Just days after the budget, the Victorian government released its response to an inquiry into the on-demand economy, launched in 2018. In the response, the state government agreed fully or in part to all 20 recommendations, but mostly pushed for the federal government to lead the way in reforming the gig economy.

The Victorian government will allocate $5 million in its own budget this week to support the implementation of the recommendations, which include the setting of principles-based standards to provide fairer conditions for gig economy workers, and scoping work around giving people access to clearer advice on work status and the establishment of an independent body to make determinations.

But the inquiry called for the federal government to take the lead in these reforms rather than states going it alone, and the Victorian government firmly backed this stance in its response.

“The inquiry, and many people who participated in its consultation, called for change to be led at a national level through reforms to national work laws. The Victorian government fully supports this recommendation,” the state government said in its response.

“The Commonwealth is responsible for Australia’s national system of workplace laws. The Victorian government will strongly advocate for the Commonwealth to act on the blueprint for reform of the national workplace system, set out in the report. These reforms require establishing a fit-for-purpose regulatory framework in collaboration with state and territory governments.

“It is regrettable that the Commonwealth did not use this opportunity to adopt the reforms to national work laws identified by the inquiry, which would better support on-demand workers and businesses. The Victorian government will continue to advocate for strengthened and improved legislative provisions.”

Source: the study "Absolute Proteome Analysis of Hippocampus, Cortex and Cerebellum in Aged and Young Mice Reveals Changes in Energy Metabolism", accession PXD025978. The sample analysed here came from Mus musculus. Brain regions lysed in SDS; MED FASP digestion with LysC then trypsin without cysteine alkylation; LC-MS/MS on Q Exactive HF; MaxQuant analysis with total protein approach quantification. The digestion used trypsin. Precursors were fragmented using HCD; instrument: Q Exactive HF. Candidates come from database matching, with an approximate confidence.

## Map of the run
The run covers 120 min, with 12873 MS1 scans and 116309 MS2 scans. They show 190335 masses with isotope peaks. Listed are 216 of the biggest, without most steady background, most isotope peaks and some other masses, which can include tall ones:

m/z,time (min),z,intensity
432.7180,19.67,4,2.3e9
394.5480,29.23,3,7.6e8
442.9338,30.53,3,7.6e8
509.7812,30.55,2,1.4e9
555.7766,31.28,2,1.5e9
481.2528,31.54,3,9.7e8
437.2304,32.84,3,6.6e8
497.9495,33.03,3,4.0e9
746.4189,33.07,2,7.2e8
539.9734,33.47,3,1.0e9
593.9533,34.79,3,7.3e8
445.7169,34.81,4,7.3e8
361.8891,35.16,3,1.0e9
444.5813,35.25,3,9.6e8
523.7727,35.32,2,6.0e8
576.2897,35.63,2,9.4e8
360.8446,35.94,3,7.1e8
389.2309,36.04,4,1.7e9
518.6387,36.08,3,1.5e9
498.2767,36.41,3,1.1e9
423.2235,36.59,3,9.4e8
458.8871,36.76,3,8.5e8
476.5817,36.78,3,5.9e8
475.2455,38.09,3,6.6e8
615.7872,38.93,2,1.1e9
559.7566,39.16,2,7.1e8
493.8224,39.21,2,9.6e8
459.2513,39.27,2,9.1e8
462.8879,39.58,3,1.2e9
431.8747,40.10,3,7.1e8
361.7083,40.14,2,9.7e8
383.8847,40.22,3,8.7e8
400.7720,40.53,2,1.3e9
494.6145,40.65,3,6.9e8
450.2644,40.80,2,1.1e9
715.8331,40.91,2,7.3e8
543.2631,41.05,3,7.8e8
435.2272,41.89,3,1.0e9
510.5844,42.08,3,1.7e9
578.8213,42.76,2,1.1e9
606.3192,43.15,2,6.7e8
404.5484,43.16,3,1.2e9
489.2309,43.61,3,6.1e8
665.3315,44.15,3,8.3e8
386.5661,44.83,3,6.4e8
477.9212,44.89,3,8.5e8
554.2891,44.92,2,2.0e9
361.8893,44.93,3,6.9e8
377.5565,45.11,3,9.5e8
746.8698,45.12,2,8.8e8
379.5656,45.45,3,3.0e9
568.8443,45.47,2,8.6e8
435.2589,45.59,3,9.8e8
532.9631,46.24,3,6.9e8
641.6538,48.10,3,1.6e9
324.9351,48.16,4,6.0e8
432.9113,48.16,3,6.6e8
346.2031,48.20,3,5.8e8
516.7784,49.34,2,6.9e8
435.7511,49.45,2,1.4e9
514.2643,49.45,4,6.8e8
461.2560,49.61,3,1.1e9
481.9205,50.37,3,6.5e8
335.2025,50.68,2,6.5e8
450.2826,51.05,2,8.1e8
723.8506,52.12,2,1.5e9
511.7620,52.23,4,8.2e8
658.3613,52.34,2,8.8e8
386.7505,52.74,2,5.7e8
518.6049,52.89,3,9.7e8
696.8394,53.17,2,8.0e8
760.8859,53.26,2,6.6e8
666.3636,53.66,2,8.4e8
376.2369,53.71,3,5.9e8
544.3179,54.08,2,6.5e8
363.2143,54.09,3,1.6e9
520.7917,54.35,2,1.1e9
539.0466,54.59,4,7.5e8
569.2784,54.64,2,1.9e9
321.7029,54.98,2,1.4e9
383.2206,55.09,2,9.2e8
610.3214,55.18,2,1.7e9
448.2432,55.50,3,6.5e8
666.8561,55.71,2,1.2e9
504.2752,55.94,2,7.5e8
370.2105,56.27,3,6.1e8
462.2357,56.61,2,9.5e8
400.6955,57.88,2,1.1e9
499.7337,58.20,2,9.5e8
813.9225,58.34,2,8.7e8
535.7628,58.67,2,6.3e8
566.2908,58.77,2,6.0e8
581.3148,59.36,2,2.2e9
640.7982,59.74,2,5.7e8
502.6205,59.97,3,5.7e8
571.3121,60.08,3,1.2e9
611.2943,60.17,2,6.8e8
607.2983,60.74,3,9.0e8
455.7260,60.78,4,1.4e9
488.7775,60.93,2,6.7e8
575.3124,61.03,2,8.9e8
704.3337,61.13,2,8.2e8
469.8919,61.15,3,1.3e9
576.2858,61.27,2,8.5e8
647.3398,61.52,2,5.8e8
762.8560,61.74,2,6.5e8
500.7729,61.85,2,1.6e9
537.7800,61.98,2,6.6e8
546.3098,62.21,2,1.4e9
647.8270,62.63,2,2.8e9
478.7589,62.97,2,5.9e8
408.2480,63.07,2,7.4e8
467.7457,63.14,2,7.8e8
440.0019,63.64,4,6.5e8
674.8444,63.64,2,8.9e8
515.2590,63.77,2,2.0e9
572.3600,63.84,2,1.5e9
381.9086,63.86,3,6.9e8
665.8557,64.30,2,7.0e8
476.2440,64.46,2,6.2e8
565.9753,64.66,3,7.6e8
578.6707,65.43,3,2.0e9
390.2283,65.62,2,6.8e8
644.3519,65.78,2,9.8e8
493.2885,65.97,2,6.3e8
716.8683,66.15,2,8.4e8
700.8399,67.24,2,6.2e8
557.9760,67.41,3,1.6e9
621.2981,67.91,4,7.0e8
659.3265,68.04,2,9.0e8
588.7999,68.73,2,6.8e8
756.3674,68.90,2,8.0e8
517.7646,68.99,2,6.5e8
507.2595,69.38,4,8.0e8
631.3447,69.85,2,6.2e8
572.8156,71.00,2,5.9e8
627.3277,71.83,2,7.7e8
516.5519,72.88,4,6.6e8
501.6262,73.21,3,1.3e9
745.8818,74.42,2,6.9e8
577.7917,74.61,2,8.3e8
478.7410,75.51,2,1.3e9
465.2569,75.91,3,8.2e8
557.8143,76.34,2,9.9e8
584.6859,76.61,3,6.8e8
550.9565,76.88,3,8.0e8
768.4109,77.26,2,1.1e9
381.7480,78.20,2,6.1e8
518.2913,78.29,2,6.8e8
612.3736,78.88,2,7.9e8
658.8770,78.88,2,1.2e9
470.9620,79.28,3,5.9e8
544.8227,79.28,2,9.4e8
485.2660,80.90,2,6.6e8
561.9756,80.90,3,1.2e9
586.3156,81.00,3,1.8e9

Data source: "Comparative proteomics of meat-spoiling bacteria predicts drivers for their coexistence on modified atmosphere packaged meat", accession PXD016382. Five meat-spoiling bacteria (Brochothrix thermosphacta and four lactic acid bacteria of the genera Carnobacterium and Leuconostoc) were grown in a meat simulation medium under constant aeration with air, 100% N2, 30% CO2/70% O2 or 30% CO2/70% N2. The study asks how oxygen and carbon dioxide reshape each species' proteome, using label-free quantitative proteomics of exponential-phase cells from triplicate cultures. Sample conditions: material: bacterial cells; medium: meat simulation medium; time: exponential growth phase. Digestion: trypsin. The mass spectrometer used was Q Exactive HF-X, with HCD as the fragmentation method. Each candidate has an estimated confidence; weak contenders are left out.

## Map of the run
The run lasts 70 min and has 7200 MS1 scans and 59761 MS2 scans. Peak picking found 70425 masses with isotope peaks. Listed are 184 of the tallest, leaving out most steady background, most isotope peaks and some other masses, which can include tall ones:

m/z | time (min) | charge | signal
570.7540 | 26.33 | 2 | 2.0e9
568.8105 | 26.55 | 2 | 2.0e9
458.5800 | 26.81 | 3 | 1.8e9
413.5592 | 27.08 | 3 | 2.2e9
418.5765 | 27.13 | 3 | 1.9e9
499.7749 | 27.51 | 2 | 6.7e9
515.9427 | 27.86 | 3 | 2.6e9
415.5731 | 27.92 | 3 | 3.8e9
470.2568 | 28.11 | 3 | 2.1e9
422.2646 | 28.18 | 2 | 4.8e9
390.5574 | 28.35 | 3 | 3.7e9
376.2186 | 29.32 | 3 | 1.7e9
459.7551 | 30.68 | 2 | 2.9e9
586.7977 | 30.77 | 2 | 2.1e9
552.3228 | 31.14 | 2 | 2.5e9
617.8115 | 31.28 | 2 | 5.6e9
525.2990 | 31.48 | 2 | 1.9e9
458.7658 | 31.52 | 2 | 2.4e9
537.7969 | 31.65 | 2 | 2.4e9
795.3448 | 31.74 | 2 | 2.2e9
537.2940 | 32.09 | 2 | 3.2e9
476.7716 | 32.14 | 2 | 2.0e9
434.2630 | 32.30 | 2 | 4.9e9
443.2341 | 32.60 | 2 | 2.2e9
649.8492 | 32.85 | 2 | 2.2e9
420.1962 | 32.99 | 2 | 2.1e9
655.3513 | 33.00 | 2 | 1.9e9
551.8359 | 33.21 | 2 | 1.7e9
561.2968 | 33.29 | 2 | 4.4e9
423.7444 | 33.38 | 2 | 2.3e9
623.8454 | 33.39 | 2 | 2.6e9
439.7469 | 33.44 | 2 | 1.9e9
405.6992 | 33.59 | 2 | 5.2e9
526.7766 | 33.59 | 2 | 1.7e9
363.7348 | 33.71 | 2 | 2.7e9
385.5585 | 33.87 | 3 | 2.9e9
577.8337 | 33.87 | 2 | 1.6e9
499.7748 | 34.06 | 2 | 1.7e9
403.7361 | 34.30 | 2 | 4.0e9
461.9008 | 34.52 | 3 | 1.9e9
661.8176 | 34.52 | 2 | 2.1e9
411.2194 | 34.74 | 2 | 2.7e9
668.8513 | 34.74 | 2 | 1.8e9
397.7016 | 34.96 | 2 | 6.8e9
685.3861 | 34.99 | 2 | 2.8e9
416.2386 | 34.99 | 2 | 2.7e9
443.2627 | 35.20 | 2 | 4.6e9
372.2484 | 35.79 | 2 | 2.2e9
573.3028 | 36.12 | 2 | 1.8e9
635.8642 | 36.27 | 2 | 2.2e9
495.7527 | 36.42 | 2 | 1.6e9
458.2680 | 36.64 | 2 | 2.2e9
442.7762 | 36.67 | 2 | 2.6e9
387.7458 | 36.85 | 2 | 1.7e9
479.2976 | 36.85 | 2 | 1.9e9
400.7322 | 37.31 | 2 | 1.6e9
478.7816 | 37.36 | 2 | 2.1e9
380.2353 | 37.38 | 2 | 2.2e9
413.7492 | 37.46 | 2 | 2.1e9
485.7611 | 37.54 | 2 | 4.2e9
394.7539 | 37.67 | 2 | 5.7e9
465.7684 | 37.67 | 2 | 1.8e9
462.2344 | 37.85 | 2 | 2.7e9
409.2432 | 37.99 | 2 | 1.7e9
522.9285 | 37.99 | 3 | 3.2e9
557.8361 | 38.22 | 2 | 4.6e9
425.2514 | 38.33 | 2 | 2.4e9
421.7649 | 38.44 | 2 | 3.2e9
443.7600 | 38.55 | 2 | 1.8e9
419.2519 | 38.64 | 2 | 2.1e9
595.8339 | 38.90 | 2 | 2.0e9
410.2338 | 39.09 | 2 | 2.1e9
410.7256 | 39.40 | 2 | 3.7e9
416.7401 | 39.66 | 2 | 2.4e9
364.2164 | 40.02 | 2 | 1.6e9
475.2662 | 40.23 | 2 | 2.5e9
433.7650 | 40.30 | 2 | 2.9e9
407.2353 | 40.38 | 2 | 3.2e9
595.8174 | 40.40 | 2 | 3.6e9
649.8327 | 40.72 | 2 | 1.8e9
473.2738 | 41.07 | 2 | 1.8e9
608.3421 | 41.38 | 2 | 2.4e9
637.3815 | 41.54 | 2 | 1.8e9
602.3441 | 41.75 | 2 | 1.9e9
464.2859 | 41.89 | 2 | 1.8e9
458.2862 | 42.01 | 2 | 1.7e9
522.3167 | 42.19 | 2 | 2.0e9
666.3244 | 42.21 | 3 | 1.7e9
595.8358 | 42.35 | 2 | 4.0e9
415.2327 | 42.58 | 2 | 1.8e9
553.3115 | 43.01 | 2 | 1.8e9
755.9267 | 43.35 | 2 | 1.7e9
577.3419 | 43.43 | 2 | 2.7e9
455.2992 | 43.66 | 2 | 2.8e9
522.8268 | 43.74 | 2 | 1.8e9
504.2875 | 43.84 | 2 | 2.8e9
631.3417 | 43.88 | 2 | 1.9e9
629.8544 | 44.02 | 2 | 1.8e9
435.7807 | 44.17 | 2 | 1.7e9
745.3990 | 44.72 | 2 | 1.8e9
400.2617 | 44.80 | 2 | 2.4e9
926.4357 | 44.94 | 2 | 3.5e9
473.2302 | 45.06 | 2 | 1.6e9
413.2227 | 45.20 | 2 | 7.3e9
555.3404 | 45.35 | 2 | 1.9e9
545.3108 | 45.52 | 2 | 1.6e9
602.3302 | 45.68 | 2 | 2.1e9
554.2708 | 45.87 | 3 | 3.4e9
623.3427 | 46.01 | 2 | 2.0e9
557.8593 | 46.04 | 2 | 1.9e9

While it waits for the Commonwealth, the Victorian government will begin work on setting principles-based standards for work in the gig economy and to ensure platforms operate transparently, to be developed in consultation with the sector and workers.

It will also consider the legislative and administrative options on offer to achieve the outcomes put forward by the inquiry.

The state government will consider stumping up a fit-for-purpose body to provide a mechanism for accessible and fast resolutions of work status in the gig economy.

“The Victorian government will consult with key stakeholders and existing state regulatory agencies to determine whether Victoria should establish a determination function and fast-tracked resolution mechanism,” it said.

It will also “further consider” the feasibility of facilitating or requiring work status determinations.

Earlier this year Deliveroo rival Menulog announced plans to trial an “employment model” in Sydney where it will pay its workers the minimum wage and superannuation.

Do you know more? Contact James Riley via Email.